30.  Edmund F. Haislmaier and Drew Gonshorowski, “Responding to King v.; Burwell: Congress’s First Step Should be to Remove Costly Mandate’s Driving Up Premiums,” Issue Brief No. 4400, Heritage Foundation, May 4, 2015.

31.  Author’s calculations from “Current Population Survey 2012 Annual Social and Economic Supplement,” U.S. Census Bureau, 2012, table HNC-02.

32.  “Health Insurance Marketplaces 2015 Open Enrollment Period: March Enrollment Report,” U.S. Department of Health & Human Services, ASPE Issue Brief, March 10, 2015, page 23.

33.  Health Insurance Marketplaces 2015 Open Enrollment Period: March Enrollment Report,” U.S. Department of Health & Human Services, ASPE Issue Brief, March 10, 2015, page 4.

34.  Linda J. Blumberg, John Holahan and Matthew Buettgens, “Why Not Just Eliminate the Employer Mandate,” Urban Institute, May 2014, page 2.

35.  “Empire State Manufacturing Survey/Business Leaders Survey: Supplemental Survey Report,” Federal Reserve Bank of New York, August 2014.

36.  “Business Outlook Survey,” Federal Reserve Bank of Philadelphia, August 2014.

37.  Casey Mulligan, Side Effects: The Economic Consequences of the Health Reform (Flossmoor, IL: JMJ Economics, 2014).

38.  Linda J. Blumberg, John Holahan and Matthew Buettgens, “Why Not Just Eliminate the Employer Mandate,” Urban Institute, May 2014, page 4.

39.  Brittany La Couture and Douglas Holtz-Eakin, “TaKing Stock: The Potential Impact of King v. Burwell,” American Action Forum, May 13, 2015.

40.  “Payments of Penalties for Being Uninsured Under the Affordable Care Act: 2014 Update,” Congressional Budget Office, June 2014.

41.  Joseph Antos and Michael R. Strain, “Health Care’s New Rules: If You Don’t Buy Insurance, Will You Really Pay the Tax?” The Health Care Blog, July 27, 2012. Available at http://thehealthcareblog.com/blog/2012/07/27/health-cares-new-rules-if-you-dont-buy-insurance-will-you-really-pay-the-tax/.

42.  “March 31 Effectuated Enrollment Snapshot,” Centers for Medicare & Medicaid Services, June 2, 2015.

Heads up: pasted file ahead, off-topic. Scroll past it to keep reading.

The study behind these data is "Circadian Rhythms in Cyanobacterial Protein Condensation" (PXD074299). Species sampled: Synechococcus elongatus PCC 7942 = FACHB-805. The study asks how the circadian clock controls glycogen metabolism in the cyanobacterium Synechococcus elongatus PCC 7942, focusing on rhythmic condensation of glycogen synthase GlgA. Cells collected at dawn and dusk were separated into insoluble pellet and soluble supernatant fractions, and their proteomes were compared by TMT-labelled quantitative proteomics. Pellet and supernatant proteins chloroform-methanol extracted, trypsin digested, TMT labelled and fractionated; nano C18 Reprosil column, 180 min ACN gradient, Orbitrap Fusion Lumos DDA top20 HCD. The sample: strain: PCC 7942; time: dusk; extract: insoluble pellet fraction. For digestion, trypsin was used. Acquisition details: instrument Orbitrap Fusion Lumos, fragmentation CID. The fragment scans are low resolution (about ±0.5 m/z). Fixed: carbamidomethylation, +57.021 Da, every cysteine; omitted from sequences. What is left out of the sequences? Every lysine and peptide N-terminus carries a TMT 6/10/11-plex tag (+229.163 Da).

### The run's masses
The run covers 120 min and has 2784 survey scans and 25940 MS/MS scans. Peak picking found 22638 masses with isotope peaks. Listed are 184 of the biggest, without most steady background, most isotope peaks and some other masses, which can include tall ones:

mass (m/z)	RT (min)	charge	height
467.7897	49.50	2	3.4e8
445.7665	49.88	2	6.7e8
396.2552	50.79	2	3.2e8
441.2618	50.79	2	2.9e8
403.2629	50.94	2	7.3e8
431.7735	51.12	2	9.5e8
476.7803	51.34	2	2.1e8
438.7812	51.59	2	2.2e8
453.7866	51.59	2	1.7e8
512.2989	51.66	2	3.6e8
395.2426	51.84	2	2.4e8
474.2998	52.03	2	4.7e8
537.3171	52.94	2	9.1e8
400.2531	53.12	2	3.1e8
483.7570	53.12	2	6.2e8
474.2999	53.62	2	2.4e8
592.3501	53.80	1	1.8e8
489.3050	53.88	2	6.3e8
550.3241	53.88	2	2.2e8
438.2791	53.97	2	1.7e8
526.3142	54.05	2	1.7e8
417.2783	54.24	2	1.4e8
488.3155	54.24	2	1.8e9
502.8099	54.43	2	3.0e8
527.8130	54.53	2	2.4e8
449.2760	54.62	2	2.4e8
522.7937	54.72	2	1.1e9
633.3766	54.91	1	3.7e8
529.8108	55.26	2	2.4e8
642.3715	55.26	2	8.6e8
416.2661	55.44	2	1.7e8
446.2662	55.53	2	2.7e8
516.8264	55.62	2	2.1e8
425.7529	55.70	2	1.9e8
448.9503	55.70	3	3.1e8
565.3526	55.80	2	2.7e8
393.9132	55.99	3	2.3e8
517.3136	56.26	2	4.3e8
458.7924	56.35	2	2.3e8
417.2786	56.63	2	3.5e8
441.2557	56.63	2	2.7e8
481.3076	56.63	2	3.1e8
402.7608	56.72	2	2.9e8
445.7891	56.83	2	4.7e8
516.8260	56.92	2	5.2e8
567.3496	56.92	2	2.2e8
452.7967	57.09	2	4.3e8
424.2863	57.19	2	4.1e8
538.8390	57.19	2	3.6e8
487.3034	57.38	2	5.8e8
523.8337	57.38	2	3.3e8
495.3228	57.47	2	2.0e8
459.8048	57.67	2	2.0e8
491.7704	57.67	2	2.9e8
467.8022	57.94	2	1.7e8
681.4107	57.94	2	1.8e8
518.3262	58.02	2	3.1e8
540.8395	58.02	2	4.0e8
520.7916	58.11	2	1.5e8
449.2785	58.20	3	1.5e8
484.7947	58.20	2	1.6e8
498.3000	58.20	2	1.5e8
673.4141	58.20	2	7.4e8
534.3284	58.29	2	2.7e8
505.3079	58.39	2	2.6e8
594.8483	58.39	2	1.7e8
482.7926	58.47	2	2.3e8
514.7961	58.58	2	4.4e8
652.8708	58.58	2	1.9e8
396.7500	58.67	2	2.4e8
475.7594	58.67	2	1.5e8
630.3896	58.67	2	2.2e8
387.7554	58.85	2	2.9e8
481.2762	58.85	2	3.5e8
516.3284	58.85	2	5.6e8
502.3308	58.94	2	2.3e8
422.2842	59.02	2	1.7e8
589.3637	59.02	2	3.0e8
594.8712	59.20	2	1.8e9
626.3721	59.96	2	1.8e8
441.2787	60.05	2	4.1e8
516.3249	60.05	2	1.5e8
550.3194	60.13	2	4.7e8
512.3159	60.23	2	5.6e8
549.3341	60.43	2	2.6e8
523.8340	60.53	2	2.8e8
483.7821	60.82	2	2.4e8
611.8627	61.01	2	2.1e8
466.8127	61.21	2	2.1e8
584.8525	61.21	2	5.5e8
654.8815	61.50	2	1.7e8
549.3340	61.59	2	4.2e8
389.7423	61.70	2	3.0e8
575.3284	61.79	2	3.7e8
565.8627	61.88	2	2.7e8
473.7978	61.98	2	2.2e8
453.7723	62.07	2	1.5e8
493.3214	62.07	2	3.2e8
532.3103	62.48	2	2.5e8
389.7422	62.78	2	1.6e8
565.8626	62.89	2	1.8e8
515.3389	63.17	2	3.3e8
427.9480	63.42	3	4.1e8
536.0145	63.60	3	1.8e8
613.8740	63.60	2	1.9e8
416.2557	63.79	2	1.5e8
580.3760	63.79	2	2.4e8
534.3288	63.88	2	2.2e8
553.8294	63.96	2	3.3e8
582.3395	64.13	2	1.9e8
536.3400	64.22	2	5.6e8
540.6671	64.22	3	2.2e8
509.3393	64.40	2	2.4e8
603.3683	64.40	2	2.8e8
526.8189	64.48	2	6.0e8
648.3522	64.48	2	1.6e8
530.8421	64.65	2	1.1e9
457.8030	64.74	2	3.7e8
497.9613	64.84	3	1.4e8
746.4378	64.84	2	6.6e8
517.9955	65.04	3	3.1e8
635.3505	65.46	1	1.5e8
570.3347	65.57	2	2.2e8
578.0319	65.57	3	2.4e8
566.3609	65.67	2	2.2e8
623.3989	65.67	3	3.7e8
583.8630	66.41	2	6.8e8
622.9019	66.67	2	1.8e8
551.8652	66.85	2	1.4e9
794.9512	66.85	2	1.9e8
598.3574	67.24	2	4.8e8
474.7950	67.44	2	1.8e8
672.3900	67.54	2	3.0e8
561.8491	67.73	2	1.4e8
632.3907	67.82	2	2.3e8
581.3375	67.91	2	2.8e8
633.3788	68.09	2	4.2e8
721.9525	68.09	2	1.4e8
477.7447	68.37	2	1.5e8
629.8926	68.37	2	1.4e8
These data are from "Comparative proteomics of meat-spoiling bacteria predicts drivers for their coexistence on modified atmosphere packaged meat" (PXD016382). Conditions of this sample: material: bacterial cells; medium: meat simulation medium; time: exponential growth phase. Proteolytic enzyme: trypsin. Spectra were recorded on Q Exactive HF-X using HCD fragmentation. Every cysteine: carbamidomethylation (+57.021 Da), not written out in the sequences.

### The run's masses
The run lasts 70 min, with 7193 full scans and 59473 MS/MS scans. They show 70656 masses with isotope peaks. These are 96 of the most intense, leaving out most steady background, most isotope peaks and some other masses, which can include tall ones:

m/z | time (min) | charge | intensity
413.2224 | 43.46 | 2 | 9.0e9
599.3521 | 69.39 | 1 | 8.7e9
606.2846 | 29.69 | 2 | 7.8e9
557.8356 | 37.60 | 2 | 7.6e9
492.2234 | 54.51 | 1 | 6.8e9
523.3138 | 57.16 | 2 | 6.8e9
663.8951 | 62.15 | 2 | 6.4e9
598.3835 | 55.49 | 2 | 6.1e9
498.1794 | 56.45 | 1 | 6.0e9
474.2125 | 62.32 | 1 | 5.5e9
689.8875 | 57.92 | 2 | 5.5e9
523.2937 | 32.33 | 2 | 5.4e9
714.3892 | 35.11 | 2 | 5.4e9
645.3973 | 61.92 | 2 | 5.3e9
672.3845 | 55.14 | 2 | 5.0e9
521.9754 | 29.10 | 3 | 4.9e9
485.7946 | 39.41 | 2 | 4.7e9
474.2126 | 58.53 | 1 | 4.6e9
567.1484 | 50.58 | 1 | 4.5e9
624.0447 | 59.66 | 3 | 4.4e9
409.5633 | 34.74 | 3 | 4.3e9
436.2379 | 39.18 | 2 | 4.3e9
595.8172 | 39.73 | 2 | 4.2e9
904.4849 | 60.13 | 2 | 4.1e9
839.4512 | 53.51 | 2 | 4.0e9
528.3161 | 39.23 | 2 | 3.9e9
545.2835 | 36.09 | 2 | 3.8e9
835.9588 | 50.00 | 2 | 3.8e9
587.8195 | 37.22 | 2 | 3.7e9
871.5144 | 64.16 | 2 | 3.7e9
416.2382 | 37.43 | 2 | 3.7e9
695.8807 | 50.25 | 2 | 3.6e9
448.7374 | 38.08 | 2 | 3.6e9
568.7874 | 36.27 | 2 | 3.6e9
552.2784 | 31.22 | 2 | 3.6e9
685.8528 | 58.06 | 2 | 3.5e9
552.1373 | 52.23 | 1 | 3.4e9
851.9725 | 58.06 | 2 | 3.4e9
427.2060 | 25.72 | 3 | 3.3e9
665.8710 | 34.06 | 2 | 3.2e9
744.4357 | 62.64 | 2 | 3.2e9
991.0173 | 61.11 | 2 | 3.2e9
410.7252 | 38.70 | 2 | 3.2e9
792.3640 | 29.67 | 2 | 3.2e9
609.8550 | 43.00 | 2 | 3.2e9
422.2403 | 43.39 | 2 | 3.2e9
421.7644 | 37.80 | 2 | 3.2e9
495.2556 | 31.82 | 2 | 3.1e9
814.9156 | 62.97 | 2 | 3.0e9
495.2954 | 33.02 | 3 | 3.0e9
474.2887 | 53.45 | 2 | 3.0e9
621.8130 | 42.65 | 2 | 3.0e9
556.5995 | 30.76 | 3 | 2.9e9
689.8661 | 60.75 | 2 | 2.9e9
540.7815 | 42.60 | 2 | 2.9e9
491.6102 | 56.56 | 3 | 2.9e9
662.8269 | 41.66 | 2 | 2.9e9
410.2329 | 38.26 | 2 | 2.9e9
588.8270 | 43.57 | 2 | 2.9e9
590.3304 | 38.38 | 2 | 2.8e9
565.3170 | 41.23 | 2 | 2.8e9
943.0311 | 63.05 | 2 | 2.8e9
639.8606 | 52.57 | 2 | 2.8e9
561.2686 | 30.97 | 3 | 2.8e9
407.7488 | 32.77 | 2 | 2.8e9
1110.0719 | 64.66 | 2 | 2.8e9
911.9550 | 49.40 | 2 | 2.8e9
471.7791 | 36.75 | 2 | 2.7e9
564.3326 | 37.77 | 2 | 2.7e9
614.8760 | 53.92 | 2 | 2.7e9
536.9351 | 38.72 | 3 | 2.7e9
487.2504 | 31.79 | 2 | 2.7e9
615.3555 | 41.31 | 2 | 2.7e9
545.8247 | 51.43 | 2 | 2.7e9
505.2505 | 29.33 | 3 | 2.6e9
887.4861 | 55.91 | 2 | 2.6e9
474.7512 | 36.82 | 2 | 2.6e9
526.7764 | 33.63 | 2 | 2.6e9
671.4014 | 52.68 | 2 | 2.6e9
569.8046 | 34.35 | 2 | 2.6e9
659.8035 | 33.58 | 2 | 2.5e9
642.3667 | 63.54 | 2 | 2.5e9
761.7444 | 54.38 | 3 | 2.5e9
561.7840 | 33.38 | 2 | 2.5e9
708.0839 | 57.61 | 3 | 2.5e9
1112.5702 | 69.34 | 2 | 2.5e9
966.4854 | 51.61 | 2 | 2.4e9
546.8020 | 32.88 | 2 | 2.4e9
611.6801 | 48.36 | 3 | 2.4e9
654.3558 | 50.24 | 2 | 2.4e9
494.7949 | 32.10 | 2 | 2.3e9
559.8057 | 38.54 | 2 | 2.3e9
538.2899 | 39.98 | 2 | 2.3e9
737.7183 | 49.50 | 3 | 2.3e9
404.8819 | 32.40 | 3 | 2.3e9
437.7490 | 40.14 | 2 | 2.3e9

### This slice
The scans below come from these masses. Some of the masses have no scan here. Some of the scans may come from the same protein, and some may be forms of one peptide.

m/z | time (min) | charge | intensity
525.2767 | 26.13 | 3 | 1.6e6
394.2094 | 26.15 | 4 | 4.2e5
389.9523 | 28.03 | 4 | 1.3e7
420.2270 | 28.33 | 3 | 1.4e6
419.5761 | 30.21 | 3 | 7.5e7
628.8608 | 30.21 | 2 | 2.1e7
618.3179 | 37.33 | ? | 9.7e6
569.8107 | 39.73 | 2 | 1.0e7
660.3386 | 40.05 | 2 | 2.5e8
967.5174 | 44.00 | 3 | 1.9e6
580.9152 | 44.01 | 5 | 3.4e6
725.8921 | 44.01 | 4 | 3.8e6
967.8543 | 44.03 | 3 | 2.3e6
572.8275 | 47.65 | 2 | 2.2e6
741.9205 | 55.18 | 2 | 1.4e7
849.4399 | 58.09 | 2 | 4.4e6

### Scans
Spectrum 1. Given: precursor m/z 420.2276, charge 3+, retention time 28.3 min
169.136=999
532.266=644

43.  “2015 OEP: Insight into consumer behavior,” McKinsey & Company, March 2015, page 7.

44.  Matthew Buettgens and Caitlin Carroll, “Eliminating the Individual Mandate: Effects on Premiums, Coverage, and Uncompensated Care,” Urban Institute, January 12, 2012.

45.  “March 31 Effectuated Enrollment Snapshot,” Centers for Medicare & Medicaid Services, June 2, 2015.

46.  John R. Graham, “Economic Growth Improved Health Coverage More Than Obamacare Did,” NCPA Health Policy Blog, National Center for Policy Analysis, May 11, 2015. Available at http://healthblog.ncpa.org/economic-growth-improved-health-coverage-more-than-obamacare-did/.

47.  “Estimate of the Budgetary Effects of S. 40, the American Liberty Restoration Act, as introduced on January 22, 2013,” Congressional Budget Office, March 21, 2014.

48.  “Insurance Coverage Provisions of the Affordable Care Act— CBO’s March 2015 Baseline,” Congressional Budget Office, March 9, 2015.

49.  Douglas W. Elmendorf, “CBO’s Analysis of the Major Health Care Legislation Enacted in March 2010,” testimony before the Subcommittee on Health, U.S. House of Representatives Committee on Energy and Commerce, March 30, 2011.

50.  John Wilkerson, “CBO Says Dynamic Scoring Would Lower the Cost of Repeal,” Inside Healthcare Policy, June 3, 2015.

51.  “Fiscal Year 2016: Budget of the U.S. Government,” Office of Management and Budget, February 2, 2015, page 107.

52.  Ibid.

53.  Ibid.

54.  Devon M. Herrick, “Medicare Drug Plans Need the Tools to Fight Prescription Drug Fraud,” Policy Report No. 359, National Center for Policy Analysis, October 29, 2014.

55.  Fiscal Year 2013: Budget of the U.S. Government,” Office of Management and Budget, February 13, 2013, page 36.

56. “Report to the Congress: Medicare Payment Policy,” Medicare Payment Advisory Commission, March 2014, page 53.

57. “FY 2016 Budget in Brief,” U.S. Department of Health & Human Services, 2015, page 65.